Andrew Dys

Flags placed on veterans graves in Rock Hill Memorial Day tribute

Ask Rick Hinson, 61, where he’s from and he will say, “Aragon mill hill. Rock Hill, South Carolina. United States of America. Marine Corps. Vietnam 1969, 1970.”

So it was no surprise Thursday, as day turned to dusk, that Hinson gave up his evening to walk through Rock Hill’s Grandview Memorial Park cemetery, where so many of York County’s military veterans are buried, to help place American flags near the grave of each veteran.

Hinson was part of a group of young and old, men and women, veterans and not, who put out 1,700 flags. One grave at a time, each tiny flagpole driven into the ground.

“I was a mine sweeper,” Hinson said. “Combat Engineers. We swept for bombs.”

It was some of the deadliest work of the war. Hinson knew many Marines, and Army soldiers, who did not come home to mill hills across America because those troops were dead in that horrible war.

“I’ve been doing this, putting flags out, for years,” said Hinson, a member of the Rock Hill VFW Post 2889 Honor Guard. “I do it for every guy who went to war and did not come back.”

The flags are placed each year at veterans’ graves by the VFW and other volunteers at graves at several cemeteries in the days before Memorial Day. That day, coming up Monday, is for these people somber and serious. It is not a day of picnics that signifies the beginning of summer. It is not a long weekend. It is remembering those who died from bullets and bombs.

“Memorial Day is the one day a year where we honor those who died in each war,” said Don Vinsack, commander of the VFW post and a Vietnam veteran himself. “This is not work to do this duty. This is an honor. Memorial Day, it makes you think: Maybe those who died for their country deserve more than one day.”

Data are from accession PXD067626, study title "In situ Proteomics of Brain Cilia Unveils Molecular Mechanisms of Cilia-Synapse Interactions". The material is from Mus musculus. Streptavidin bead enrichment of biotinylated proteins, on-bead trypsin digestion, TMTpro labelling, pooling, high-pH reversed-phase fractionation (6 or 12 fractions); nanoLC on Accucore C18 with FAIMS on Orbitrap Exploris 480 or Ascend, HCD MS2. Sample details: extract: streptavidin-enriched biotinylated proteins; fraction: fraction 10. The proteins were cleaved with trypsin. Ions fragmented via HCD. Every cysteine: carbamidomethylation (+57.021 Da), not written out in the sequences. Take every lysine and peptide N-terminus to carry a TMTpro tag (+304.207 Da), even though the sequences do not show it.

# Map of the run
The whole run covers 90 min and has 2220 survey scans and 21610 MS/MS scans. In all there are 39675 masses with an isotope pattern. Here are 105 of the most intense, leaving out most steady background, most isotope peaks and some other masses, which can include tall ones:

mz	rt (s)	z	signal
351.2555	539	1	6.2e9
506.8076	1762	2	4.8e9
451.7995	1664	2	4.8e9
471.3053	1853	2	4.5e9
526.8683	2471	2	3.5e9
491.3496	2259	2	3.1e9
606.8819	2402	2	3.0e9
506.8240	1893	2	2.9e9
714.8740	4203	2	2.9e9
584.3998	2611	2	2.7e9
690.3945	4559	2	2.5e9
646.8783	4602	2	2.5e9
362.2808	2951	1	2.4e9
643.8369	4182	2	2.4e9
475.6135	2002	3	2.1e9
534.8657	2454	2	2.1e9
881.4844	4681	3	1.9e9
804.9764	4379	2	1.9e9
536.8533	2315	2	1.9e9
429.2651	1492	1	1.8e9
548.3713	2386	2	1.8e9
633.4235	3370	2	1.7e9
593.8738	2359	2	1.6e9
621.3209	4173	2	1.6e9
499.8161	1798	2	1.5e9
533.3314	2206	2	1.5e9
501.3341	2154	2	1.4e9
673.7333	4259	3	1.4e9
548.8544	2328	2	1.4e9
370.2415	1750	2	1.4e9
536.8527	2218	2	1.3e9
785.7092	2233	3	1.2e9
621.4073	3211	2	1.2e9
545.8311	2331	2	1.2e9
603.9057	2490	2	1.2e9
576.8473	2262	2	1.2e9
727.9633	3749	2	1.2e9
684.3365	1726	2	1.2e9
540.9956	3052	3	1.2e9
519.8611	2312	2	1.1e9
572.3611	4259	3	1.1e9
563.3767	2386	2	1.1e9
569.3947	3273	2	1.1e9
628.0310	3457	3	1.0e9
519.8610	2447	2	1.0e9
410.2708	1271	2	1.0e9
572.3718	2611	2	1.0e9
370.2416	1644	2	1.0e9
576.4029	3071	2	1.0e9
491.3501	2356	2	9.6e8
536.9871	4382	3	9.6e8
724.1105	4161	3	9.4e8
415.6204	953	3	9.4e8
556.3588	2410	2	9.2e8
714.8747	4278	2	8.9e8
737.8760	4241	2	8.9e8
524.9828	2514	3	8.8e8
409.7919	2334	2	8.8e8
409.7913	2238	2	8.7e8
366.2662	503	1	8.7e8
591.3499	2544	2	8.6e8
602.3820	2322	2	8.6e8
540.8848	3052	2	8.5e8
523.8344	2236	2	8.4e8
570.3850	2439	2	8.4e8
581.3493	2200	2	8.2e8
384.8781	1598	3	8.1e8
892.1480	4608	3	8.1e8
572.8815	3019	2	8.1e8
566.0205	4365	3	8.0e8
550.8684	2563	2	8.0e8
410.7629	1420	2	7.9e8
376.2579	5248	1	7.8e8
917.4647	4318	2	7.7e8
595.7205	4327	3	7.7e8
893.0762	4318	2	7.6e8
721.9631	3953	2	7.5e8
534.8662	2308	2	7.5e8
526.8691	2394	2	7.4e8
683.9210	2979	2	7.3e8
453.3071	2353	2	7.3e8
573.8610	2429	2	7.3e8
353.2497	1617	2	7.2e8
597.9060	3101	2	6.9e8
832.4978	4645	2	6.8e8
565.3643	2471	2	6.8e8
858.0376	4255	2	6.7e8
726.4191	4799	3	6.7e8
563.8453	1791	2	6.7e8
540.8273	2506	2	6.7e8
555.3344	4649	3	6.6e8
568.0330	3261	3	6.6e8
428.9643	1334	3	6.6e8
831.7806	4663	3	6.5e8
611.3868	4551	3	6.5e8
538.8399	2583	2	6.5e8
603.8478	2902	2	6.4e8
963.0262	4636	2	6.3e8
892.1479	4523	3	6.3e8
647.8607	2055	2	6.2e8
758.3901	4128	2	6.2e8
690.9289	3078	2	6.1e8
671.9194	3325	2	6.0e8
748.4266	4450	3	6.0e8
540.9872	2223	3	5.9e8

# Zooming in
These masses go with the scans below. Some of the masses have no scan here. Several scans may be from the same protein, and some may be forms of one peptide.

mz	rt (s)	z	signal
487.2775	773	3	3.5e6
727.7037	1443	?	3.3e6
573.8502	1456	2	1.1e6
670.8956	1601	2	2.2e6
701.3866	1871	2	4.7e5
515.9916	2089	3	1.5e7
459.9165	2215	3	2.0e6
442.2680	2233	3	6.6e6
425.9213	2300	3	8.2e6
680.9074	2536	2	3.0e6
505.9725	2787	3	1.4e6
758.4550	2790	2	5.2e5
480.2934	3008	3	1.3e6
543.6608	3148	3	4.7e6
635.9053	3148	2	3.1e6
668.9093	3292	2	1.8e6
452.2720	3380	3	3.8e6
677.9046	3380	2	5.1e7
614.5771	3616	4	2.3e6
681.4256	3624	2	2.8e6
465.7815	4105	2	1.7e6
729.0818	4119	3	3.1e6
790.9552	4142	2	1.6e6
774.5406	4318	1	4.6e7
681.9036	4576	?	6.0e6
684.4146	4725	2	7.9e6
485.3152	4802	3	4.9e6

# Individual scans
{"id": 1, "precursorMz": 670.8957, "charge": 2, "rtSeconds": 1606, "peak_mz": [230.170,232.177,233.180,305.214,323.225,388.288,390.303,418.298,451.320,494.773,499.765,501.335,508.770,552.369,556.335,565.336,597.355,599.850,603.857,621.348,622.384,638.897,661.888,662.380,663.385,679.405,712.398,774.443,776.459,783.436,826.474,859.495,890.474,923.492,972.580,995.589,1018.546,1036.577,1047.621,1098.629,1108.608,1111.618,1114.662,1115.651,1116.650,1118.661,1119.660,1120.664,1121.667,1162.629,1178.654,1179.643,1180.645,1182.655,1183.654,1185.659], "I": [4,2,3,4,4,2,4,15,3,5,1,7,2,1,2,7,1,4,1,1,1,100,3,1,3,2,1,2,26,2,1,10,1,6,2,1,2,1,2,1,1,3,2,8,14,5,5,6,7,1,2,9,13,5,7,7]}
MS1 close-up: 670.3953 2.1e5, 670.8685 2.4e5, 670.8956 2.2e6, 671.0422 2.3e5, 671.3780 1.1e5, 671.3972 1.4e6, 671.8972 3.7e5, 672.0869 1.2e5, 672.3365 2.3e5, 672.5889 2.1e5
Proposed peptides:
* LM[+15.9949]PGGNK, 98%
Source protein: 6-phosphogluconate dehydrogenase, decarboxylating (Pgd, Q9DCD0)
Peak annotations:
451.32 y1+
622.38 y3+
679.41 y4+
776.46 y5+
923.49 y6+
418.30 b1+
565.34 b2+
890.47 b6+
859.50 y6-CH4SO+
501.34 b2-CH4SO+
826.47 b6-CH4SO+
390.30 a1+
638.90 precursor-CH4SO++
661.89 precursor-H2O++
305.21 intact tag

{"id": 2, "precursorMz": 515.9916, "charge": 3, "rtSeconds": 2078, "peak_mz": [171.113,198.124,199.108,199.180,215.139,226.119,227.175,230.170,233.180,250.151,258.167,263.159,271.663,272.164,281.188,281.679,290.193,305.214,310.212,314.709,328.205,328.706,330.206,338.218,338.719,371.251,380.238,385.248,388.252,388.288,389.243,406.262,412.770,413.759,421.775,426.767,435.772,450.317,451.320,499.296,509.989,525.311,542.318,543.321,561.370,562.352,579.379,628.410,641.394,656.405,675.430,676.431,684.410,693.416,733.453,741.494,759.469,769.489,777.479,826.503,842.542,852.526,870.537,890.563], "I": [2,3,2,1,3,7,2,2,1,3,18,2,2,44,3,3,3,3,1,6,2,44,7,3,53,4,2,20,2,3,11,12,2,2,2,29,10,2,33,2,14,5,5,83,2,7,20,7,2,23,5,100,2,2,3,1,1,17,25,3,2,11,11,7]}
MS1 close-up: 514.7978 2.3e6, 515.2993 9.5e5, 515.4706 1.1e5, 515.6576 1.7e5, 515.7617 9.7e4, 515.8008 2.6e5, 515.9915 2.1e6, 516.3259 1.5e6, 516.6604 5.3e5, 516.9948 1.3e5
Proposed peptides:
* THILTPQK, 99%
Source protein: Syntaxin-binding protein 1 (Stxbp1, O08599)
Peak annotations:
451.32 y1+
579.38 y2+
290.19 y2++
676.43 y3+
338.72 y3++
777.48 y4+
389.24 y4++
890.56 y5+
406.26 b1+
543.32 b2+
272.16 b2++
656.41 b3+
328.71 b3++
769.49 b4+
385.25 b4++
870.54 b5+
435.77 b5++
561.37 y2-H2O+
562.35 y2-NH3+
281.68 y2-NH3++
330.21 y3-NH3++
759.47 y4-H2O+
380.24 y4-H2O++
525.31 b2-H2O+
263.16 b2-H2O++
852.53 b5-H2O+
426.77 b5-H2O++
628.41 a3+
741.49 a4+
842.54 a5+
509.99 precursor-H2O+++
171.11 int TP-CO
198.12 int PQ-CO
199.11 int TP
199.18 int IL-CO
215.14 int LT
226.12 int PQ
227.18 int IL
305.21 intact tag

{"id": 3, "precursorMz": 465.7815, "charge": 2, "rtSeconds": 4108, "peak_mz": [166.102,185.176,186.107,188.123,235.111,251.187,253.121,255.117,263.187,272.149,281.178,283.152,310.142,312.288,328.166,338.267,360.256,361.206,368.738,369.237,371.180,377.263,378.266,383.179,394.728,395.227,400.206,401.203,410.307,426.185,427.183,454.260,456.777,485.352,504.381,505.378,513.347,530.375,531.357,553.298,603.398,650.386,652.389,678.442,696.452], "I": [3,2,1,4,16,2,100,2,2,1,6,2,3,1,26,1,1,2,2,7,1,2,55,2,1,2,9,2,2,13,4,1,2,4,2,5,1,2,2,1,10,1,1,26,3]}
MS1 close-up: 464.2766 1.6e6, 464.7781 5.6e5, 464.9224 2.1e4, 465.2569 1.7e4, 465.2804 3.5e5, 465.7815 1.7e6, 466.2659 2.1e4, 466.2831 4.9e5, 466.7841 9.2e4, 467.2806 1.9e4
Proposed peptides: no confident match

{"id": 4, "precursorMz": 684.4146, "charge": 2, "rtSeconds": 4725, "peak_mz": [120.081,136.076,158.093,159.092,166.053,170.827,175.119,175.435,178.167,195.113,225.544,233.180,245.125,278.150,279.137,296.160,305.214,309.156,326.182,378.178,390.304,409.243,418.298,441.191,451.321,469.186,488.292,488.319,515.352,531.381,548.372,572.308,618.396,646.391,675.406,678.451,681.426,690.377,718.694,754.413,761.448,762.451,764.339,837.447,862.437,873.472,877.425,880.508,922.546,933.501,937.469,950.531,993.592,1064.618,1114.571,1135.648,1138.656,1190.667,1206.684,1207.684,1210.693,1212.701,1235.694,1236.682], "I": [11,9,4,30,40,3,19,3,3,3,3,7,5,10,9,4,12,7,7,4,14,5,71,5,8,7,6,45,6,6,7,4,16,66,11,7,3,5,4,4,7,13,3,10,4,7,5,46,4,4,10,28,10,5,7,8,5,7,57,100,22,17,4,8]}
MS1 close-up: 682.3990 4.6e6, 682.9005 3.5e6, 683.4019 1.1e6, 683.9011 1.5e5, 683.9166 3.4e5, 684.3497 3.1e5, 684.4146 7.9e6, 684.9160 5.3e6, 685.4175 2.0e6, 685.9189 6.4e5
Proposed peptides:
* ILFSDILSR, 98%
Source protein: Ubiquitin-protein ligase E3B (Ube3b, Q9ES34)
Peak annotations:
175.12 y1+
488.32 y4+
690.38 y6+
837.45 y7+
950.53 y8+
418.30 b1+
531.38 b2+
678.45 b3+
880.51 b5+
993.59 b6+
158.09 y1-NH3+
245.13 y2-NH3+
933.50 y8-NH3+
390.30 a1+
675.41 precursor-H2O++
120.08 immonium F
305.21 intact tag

So each year the veterans organizations recruit volunteers to help make Memorial Day special. This year youth bowlers helped. The ladies auxiliary helped. Even four Air Force Junior ROTC cadets from Rock Hill High School helped.

The students will get what is called “service hours” for doing it, but credit for service time isn’t why brothers Kenneth and John Ross, and Mary Byars, and J’Zabrion Boger spent the evening putting out flags.

“It is an honor,” said Boger.

“It is showing respect,” said Kenneth Ross.

With dozens of volunteers, the cemetery quickly filled up with those scores of flags that turned into hundreds that turned into more than a thousand.

Greg Ross, an Army veteran and father of the Ross teens, helped train some of the soldiers from the Fort Mill Army National Guard 1222nd Combat Engineers unit that came home from Afghanistan in 2010 after a year sweeping bombs in the most dangerous job on earth – the same job Rick Hinson had in Vietnam.

As these veterans such as Ross put out flags, so many veterans talked of the 178th National Guard unit, based in Rock Hill. That unit of combat engineers, more than 160 strong, leaves in about five weeks for a year in Afghanistan doing the bomb disposal that is, in 2012 as in 1969, the most dangerous job on earth.

All these tough veterans, many of them combat veterans with limps and badges, medals and metal plates in their bodies, all said they sure hope never to place any flag for those soldiers on Memorial Day. But they honor the service, and the sacrifice, of these soldiers who do what they are told to do.

“We call it duty,” said Rick Hinson, that mill hill guy and Marine veteran of Vietnam combat. “That’s what being an American is all about.”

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